Wednesday, April 29, 2009

Cross-Border mashup merges Google Maps, OGC Web Services

At 5,500 miles, the US and Canada share the world's longest common border and identifying critical infrastructures is a vital function for organizations in the cross-border region. With this requirement in mind, a collaborative project has developed, deployed and demonstrated the foundations of an online network to help identify critical infrastructure during emergencies and everyday operations.

The network is based on OGC Web Feature Service (WFS), Web Map Service (WMS) and GML standards, data from Montana and Natural Resources Canada. The WFS are located in Montana and Quebec. Cross-border users are able to access the two secure data services across the US-Canada border, navigate through their content, and access critical infrastructure data using free geospatial viewers such as Gaia, CarbonArc PRO extensions for ArcGIS - and Web 2.0 mashups like the one above.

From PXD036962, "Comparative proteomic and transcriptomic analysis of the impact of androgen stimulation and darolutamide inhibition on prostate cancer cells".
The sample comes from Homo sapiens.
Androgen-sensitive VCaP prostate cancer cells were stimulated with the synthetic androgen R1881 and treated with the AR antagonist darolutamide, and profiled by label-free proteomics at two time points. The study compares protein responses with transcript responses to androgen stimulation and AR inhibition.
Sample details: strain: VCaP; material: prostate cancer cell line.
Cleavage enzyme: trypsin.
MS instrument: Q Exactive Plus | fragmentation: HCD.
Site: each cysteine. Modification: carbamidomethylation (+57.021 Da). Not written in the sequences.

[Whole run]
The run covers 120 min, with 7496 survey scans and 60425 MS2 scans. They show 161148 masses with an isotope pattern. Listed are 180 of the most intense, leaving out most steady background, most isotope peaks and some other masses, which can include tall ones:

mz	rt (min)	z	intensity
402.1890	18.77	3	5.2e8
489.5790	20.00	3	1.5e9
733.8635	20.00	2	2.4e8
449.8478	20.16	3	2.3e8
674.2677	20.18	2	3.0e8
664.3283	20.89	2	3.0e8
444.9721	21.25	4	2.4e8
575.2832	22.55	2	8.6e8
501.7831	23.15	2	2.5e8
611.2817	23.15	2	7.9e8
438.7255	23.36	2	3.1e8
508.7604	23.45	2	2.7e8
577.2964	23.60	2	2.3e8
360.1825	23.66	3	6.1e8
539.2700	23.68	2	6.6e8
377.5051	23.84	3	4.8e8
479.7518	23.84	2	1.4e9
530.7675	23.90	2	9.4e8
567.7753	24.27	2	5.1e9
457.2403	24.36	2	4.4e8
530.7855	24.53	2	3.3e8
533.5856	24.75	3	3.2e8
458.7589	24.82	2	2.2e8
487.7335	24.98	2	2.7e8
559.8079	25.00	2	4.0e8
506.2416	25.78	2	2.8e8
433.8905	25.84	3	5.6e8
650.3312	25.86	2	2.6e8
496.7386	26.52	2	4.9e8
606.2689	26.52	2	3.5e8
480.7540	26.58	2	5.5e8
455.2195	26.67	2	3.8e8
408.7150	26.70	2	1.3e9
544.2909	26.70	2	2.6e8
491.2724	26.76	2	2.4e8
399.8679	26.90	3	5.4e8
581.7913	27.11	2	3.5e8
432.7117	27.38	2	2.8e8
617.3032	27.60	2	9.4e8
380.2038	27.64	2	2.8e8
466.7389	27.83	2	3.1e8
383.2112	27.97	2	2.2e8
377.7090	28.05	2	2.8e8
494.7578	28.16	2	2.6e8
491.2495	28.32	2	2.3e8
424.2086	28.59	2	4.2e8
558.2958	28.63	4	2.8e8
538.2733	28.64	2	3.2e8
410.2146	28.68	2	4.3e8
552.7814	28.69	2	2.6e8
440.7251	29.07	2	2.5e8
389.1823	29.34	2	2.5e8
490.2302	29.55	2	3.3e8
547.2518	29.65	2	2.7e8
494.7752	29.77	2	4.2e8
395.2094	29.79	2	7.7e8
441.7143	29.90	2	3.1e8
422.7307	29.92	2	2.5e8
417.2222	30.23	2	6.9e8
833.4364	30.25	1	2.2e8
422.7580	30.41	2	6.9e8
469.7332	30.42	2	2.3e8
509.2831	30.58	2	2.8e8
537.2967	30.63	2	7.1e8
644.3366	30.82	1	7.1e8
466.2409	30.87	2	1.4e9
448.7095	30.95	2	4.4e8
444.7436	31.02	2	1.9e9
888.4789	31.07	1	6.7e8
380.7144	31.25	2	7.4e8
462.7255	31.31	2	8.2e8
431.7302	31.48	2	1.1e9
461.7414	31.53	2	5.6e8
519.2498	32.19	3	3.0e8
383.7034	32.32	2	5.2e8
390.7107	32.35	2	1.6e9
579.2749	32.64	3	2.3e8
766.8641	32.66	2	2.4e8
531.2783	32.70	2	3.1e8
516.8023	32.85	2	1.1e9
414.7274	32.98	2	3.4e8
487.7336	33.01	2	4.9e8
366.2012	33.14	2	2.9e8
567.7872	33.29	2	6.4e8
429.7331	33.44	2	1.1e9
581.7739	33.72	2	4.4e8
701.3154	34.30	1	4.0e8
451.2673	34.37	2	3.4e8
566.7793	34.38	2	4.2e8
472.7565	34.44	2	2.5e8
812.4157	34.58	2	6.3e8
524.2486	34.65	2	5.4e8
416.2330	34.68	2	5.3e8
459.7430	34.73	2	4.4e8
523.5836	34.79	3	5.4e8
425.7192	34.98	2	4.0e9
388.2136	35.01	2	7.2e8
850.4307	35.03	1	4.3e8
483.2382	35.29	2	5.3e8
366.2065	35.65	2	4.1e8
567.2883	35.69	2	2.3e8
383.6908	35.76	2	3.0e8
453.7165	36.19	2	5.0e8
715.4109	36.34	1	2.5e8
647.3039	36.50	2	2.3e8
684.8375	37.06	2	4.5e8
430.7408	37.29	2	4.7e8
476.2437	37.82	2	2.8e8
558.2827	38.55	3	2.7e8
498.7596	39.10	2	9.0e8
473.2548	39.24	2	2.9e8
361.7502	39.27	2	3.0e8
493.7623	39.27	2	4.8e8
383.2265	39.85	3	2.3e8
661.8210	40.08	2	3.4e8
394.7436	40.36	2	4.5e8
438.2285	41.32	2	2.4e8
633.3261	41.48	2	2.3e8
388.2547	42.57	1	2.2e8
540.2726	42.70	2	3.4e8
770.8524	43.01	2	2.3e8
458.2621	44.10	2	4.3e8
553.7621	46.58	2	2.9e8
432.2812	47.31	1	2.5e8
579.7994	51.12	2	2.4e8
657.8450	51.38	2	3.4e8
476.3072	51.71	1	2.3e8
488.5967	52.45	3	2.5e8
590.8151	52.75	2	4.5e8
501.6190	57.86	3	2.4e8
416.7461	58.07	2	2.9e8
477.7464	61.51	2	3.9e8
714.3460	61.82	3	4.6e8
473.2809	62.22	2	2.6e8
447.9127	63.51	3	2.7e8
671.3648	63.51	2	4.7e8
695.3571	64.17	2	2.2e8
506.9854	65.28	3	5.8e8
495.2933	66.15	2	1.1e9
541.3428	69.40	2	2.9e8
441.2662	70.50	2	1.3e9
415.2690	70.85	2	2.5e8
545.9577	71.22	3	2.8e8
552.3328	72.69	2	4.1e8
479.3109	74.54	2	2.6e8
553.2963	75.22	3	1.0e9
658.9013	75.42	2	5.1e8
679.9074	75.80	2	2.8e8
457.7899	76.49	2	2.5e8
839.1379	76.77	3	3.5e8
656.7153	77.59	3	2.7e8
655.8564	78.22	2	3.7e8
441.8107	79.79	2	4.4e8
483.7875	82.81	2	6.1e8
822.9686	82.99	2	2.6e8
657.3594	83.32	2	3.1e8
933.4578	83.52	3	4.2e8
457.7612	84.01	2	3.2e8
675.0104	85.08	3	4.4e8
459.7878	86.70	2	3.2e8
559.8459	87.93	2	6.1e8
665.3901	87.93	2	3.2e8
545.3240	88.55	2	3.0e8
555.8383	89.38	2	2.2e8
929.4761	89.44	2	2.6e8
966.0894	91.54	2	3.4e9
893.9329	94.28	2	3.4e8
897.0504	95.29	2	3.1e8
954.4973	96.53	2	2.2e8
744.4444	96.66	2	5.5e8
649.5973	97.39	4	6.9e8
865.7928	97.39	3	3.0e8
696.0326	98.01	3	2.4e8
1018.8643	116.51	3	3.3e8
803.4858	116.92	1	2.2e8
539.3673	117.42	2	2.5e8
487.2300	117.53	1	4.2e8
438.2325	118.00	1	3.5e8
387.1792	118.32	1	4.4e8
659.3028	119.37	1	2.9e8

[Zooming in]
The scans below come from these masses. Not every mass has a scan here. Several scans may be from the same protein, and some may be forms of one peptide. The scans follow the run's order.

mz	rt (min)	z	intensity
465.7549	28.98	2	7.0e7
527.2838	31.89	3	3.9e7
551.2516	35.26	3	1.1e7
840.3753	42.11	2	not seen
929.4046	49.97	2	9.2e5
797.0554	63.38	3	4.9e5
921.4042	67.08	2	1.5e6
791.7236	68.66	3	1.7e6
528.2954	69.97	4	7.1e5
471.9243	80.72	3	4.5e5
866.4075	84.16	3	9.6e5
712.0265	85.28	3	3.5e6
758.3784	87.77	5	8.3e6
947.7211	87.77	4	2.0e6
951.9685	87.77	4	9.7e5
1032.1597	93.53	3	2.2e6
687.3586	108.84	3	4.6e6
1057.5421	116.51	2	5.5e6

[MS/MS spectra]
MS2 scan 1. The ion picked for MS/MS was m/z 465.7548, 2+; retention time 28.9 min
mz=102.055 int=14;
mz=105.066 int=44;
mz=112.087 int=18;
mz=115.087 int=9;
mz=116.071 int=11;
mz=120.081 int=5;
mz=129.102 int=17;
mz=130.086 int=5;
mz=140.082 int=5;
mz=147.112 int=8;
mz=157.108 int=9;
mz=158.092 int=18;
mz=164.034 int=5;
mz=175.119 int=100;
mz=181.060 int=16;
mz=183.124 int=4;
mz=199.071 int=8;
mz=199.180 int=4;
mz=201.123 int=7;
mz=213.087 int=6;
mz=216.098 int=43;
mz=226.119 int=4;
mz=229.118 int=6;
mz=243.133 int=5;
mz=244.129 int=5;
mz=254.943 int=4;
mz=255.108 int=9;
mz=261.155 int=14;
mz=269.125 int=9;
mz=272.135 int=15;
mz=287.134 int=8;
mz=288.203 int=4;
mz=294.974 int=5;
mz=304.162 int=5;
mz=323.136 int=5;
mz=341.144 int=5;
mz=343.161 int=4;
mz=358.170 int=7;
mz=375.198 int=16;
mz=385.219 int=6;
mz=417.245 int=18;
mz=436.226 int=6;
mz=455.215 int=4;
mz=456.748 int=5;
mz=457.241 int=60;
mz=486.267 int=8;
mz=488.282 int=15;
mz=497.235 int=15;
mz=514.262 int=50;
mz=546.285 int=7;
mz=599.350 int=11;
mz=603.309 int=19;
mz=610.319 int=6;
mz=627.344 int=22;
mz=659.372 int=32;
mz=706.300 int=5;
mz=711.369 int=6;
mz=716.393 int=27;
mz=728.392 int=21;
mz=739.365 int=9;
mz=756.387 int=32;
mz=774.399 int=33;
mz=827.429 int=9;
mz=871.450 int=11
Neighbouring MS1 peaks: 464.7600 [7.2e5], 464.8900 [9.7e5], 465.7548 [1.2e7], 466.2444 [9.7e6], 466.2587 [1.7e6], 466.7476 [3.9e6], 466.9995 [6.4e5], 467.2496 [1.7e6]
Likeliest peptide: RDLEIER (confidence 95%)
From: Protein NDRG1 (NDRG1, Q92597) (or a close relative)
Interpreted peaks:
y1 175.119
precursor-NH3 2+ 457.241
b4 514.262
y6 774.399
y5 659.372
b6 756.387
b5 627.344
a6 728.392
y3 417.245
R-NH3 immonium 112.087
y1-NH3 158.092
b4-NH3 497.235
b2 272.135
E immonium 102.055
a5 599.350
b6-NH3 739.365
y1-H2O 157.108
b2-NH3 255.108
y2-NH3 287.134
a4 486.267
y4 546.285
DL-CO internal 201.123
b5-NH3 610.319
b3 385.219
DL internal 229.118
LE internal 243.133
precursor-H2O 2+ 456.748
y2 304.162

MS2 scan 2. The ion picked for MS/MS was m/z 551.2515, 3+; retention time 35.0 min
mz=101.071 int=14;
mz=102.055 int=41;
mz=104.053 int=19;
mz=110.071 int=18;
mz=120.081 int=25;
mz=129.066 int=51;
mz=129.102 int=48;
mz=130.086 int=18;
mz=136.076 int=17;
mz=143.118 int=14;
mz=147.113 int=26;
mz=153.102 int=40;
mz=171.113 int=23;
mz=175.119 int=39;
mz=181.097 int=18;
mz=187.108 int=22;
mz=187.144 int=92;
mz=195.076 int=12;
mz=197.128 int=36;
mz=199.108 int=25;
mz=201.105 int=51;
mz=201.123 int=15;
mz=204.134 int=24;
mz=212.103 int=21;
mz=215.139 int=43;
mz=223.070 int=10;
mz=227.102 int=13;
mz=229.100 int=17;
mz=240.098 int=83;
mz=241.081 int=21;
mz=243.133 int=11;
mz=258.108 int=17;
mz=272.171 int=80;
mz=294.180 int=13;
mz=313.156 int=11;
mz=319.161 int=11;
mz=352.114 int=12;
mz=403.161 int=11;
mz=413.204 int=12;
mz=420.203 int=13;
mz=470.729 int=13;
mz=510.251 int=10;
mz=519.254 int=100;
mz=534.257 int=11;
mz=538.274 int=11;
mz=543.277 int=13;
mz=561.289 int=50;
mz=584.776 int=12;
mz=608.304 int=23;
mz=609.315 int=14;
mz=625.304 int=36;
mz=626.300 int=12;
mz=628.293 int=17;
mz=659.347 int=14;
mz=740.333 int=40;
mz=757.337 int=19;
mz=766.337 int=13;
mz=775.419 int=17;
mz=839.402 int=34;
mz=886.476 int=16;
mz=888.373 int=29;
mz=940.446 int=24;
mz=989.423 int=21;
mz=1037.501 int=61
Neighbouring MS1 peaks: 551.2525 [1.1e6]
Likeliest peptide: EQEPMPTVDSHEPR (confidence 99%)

This Cross-Border mashup merges Google Maps, OGC WMS and WFS, Secure SDI and FGDC Emergency Mapping Symbology - and provides an easy way to make sure critical geospatial information goes to the people who are supposed to have it.

The Cross-Border SDI Project is part of the 2008 National Spatial Data Infrastructure (NSDI) Cooperative Agreement Program (CAP) - and brings together a collaborative group committed to joint US-Canadian Spatial Data Infrastructure including: the Montana Department of Administration; the Centre for Topographic Information, Natural Resources Canada; Canada's Department of National Defense; United States Federal Government partners, and industry partners L-3 Communications GS&ES, GCS Research of Missoula, Montana, CubeWerx and The Carbon Project.

To learn how to participate, please contact Recent Cross-Border SDI demos are also available online.

- Jeff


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